"Knowing that you are being released on a major record company, of course there were a few things we changed slightly," explains Ian Ion. "But we have in our contract complete artistic control, so it's not like we had to make it more commercial. What we knew we had to do was make something that was very clear and professional. We knew we had to make an album presented to the whole world without any comments or accompanying booklet on how to understand this album. When you're releasing through a major record company, and this record is being released in 17 or 19 countries, somewhere down the line sombody's going to lose our bio, misspell our name, or forget what it's all about. So it's very important that the music stand for itself and says what the Overlords and Rune and I are all about. We like to think we've succeeded very well with this album."
Ian says that because they were more focused this time, many good house tracks and pop songs were scrapped because they didn't fit into the big picture. These songs now reside "in the Macintosh trash can" and will never see release.
Within the band, Ian focuses on the technology, while Rune B handles the vocals. Ian says that he is the more logical of the two, while Rune is "more into weird ideas and lyrics." Listening to "All The Naked People," it's hard to tell where the sounds are coming from, but Ian explains that many are indeed accoustic instruments. The songs are all created and built up with electronics, but when it comes to recording real instruments are used. Some Ian and Rune will play themselves, though for more difficult instruments (like the digeridoo) other people are brought in.
One important aspect of The Overlords musical philosopy is to let songs take on a life of their own.
"Doing a song is like giving birth to a child," says Ian. "You only control it for so much time, then it has its own life and it makes demands and at a certain point it's just there, its done. Sometimes it takes a lot of time, like with 'God's Eye' we spent one and half months, other times it goes really fast. At least for me, that concept has been very, very strong, that it's not you that's controlling the song, but rather the song that has its own seperate identity, it's own life. It's difficult to explain, but sometimes a song just tells you the chorus isn't right, make me a new chorus, it doesn't work. It's like a child telling you he or she wants different dress."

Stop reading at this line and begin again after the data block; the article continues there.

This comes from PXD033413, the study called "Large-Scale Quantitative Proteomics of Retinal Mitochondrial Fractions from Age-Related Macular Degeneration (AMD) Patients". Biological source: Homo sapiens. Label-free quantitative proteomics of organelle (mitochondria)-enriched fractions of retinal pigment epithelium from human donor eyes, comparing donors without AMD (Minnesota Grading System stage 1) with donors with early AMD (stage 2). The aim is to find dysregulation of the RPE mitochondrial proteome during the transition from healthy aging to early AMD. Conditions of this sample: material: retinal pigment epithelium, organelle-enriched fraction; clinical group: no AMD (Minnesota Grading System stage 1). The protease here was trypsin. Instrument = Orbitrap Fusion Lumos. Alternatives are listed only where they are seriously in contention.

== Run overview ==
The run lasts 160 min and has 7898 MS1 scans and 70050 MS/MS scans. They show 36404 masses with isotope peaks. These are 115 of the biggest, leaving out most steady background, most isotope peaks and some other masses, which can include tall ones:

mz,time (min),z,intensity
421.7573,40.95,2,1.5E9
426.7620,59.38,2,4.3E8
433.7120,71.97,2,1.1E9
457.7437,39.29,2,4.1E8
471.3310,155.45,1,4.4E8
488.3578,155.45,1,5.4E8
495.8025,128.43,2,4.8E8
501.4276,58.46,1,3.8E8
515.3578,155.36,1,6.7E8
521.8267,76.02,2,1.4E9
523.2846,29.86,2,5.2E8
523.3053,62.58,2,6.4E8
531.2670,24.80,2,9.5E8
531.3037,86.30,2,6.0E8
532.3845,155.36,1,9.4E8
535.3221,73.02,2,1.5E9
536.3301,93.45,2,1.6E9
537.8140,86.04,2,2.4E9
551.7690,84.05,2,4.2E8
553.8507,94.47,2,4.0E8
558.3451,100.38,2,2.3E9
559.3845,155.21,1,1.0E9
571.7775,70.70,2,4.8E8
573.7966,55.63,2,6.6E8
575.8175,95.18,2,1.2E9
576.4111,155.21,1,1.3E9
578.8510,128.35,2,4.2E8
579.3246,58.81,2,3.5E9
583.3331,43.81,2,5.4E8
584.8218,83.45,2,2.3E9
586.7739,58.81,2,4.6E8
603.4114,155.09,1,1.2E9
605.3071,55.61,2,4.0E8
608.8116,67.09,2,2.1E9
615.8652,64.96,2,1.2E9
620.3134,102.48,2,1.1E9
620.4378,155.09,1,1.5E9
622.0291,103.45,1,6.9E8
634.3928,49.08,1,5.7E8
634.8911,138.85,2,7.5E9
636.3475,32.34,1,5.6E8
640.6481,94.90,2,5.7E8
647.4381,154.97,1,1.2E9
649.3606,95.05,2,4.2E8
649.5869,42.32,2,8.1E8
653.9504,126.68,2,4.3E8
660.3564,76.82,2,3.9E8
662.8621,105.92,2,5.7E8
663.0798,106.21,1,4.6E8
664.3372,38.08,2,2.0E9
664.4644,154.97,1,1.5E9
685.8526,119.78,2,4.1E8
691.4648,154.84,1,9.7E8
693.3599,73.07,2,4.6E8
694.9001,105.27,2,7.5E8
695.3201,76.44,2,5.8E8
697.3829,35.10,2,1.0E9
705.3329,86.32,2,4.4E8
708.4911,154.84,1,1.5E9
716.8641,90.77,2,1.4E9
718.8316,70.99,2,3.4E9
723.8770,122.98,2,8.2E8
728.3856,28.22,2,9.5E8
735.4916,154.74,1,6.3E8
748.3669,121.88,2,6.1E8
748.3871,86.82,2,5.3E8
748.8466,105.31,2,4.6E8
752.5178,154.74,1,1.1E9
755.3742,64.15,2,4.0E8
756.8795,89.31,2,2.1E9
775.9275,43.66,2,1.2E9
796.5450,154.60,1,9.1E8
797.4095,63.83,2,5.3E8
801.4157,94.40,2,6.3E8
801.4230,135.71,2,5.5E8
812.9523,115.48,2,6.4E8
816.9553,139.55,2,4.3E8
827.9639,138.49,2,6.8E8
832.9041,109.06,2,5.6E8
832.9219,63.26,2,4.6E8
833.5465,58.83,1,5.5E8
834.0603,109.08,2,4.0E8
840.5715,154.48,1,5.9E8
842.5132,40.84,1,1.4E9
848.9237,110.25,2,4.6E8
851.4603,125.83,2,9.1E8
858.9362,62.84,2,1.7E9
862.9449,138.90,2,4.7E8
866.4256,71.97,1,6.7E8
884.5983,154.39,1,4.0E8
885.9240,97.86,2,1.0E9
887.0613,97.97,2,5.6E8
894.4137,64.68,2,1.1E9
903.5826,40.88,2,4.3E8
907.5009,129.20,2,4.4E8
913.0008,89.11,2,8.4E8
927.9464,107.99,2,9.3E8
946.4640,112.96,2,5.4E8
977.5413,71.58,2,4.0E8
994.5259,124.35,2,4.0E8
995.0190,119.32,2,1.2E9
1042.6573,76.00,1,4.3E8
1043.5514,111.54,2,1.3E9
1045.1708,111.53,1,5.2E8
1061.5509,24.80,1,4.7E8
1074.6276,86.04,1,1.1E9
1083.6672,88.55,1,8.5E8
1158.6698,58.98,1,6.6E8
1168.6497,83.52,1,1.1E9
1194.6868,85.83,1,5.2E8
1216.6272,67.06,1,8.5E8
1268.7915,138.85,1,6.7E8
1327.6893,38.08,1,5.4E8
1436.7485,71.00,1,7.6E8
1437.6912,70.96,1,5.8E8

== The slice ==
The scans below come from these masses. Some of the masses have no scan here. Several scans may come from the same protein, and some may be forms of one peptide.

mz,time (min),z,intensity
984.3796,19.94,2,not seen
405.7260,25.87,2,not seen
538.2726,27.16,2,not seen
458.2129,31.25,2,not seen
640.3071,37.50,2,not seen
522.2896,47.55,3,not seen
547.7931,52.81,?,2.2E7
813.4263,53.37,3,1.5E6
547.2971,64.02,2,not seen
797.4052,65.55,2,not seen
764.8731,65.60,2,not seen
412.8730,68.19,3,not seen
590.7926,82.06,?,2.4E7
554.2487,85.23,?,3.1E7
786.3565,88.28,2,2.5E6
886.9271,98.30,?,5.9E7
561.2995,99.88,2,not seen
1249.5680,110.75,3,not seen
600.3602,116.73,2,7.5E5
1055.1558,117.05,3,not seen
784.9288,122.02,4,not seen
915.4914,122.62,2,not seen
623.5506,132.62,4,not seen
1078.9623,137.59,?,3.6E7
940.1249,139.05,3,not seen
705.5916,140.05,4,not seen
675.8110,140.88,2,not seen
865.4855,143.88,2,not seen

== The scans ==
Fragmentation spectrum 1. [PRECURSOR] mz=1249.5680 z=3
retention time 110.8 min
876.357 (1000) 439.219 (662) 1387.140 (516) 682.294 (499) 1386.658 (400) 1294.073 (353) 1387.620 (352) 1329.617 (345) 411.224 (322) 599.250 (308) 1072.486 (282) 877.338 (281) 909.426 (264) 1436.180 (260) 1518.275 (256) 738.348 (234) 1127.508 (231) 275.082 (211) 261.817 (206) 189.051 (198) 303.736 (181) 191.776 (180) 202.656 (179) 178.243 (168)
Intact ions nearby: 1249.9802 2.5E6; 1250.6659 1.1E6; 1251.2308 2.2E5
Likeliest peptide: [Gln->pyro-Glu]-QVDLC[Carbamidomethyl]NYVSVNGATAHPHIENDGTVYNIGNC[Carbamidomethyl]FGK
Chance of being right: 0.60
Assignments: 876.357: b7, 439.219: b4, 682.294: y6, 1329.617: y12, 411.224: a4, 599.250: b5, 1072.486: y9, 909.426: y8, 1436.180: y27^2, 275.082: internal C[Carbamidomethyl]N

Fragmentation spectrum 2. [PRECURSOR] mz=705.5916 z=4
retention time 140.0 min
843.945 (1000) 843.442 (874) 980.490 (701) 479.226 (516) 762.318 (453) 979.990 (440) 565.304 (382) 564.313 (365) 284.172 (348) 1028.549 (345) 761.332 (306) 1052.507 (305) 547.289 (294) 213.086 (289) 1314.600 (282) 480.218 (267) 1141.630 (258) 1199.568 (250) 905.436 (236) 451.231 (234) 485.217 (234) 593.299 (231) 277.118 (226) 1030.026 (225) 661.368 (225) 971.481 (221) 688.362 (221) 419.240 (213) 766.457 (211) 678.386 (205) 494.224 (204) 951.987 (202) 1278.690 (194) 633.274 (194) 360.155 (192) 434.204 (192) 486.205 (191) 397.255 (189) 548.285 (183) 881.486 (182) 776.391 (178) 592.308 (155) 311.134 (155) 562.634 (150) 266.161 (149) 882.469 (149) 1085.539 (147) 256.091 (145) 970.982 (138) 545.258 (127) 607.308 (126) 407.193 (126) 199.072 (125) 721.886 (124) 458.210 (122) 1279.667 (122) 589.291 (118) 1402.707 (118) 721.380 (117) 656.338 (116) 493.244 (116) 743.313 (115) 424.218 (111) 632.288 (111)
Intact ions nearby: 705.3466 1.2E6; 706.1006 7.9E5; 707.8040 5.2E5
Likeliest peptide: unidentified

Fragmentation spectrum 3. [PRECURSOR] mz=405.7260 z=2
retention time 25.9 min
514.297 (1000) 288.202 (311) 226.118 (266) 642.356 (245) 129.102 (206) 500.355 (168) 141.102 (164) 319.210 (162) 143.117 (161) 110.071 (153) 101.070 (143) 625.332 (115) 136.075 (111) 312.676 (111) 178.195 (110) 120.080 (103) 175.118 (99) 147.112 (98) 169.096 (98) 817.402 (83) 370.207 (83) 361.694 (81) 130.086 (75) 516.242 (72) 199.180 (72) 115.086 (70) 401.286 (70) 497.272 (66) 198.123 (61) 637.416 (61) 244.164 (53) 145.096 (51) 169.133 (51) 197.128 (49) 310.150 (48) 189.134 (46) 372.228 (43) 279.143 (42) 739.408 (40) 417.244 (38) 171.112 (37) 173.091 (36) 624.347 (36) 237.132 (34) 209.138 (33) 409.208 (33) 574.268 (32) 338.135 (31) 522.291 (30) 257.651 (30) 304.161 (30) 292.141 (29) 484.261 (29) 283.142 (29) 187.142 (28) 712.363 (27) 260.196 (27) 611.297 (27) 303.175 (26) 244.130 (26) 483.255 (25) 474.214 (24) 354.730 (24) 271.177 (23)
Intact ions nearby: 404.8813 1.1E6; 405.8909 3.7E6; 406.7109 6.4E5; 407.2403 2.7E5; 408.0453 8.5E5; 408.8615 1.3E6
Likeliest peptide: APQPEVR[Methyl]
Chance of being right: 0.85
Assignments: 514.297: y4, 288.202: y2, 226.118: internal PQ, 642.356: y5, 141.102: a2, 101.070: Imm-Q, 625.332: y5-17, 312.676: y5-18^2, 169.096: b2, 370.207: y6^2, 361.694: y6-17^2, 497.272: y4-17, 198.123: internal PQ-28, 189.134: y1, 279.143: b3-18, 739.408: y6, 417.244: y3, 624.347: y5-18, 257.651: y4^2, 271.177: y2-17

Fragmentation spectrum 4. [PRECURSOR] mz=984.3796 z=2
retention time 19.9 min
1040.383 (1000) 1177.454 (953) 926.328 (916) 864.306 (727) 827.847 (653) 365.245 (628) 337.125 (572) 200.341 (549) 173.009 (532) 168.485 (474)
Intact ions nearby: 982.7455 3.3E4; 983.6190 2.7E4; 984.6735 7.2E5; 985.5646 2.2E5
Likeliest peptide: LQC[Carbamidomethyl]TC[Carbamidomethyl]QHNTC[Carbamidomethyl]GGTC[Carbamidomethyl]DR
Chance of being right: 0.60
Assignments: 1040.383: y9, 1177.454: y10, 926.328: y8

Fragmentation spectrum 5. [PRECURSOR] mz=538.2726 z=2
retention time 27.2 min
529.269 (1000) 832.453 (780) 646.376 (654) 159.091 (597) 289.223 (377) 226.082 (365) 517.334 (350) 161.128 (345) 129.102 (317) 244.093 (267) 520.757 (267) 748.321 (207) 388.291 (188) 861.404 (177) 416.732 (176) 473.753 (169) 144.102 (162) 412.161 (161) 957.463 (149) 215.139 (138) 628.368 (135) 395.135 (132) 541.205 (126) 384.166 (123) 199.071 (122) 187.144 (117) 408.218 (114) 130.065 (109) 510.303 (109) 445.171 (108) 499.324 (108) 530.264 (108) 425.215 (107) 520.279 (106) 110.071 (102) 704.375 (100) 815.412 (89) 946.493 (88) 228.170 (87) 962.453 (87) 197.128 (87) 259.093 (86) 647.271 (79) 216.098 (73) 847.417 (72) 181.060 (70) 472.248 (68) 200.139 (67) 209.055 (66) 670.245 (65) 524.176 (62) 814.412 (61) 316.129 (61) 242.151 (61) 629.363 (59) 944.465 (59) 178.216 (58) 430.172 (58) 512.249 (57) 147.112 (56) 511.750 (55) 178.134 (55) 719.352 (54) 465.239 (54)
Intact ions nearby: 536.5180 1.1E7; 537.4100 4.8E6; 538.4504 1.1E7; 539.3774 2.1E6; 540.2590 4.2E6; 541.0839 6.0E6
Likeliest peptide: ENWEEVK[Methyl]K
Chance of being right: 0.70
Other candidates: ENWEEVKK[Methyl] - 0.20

When The Overlords play live, they feel it's more important to put on a exciting show than to get up on stage and show off their musical skills.
"There's a lot of electronic bands I've seen where it's like going to a classical concert," says Rune, the band's other half. "People just stand there with keyboards. You try to have a Saturday night out of it, it's entertainment that people come to see."
The Overlords take their name from a 50's cartoon/comic book and feel that it suites them well.
"There were sort of wild guys wandering around the universe, and that's how we see ourselves," says Ian.
"We like to think of ourselves as sort of picking up ideas from all over, giving them the Overlords treatment, and then releasing them as Overlord's material."
"We wanted to have the loudest name in the universe," adds Rune." The next one up from here must be god, and we can't take that."
The band also likens themselves to Operation Overlord, D-Day of World War II.
"What we're trying to do is free Europe as well," proclaims Ian. "Get rid of boring music and buy Overlords music instead!"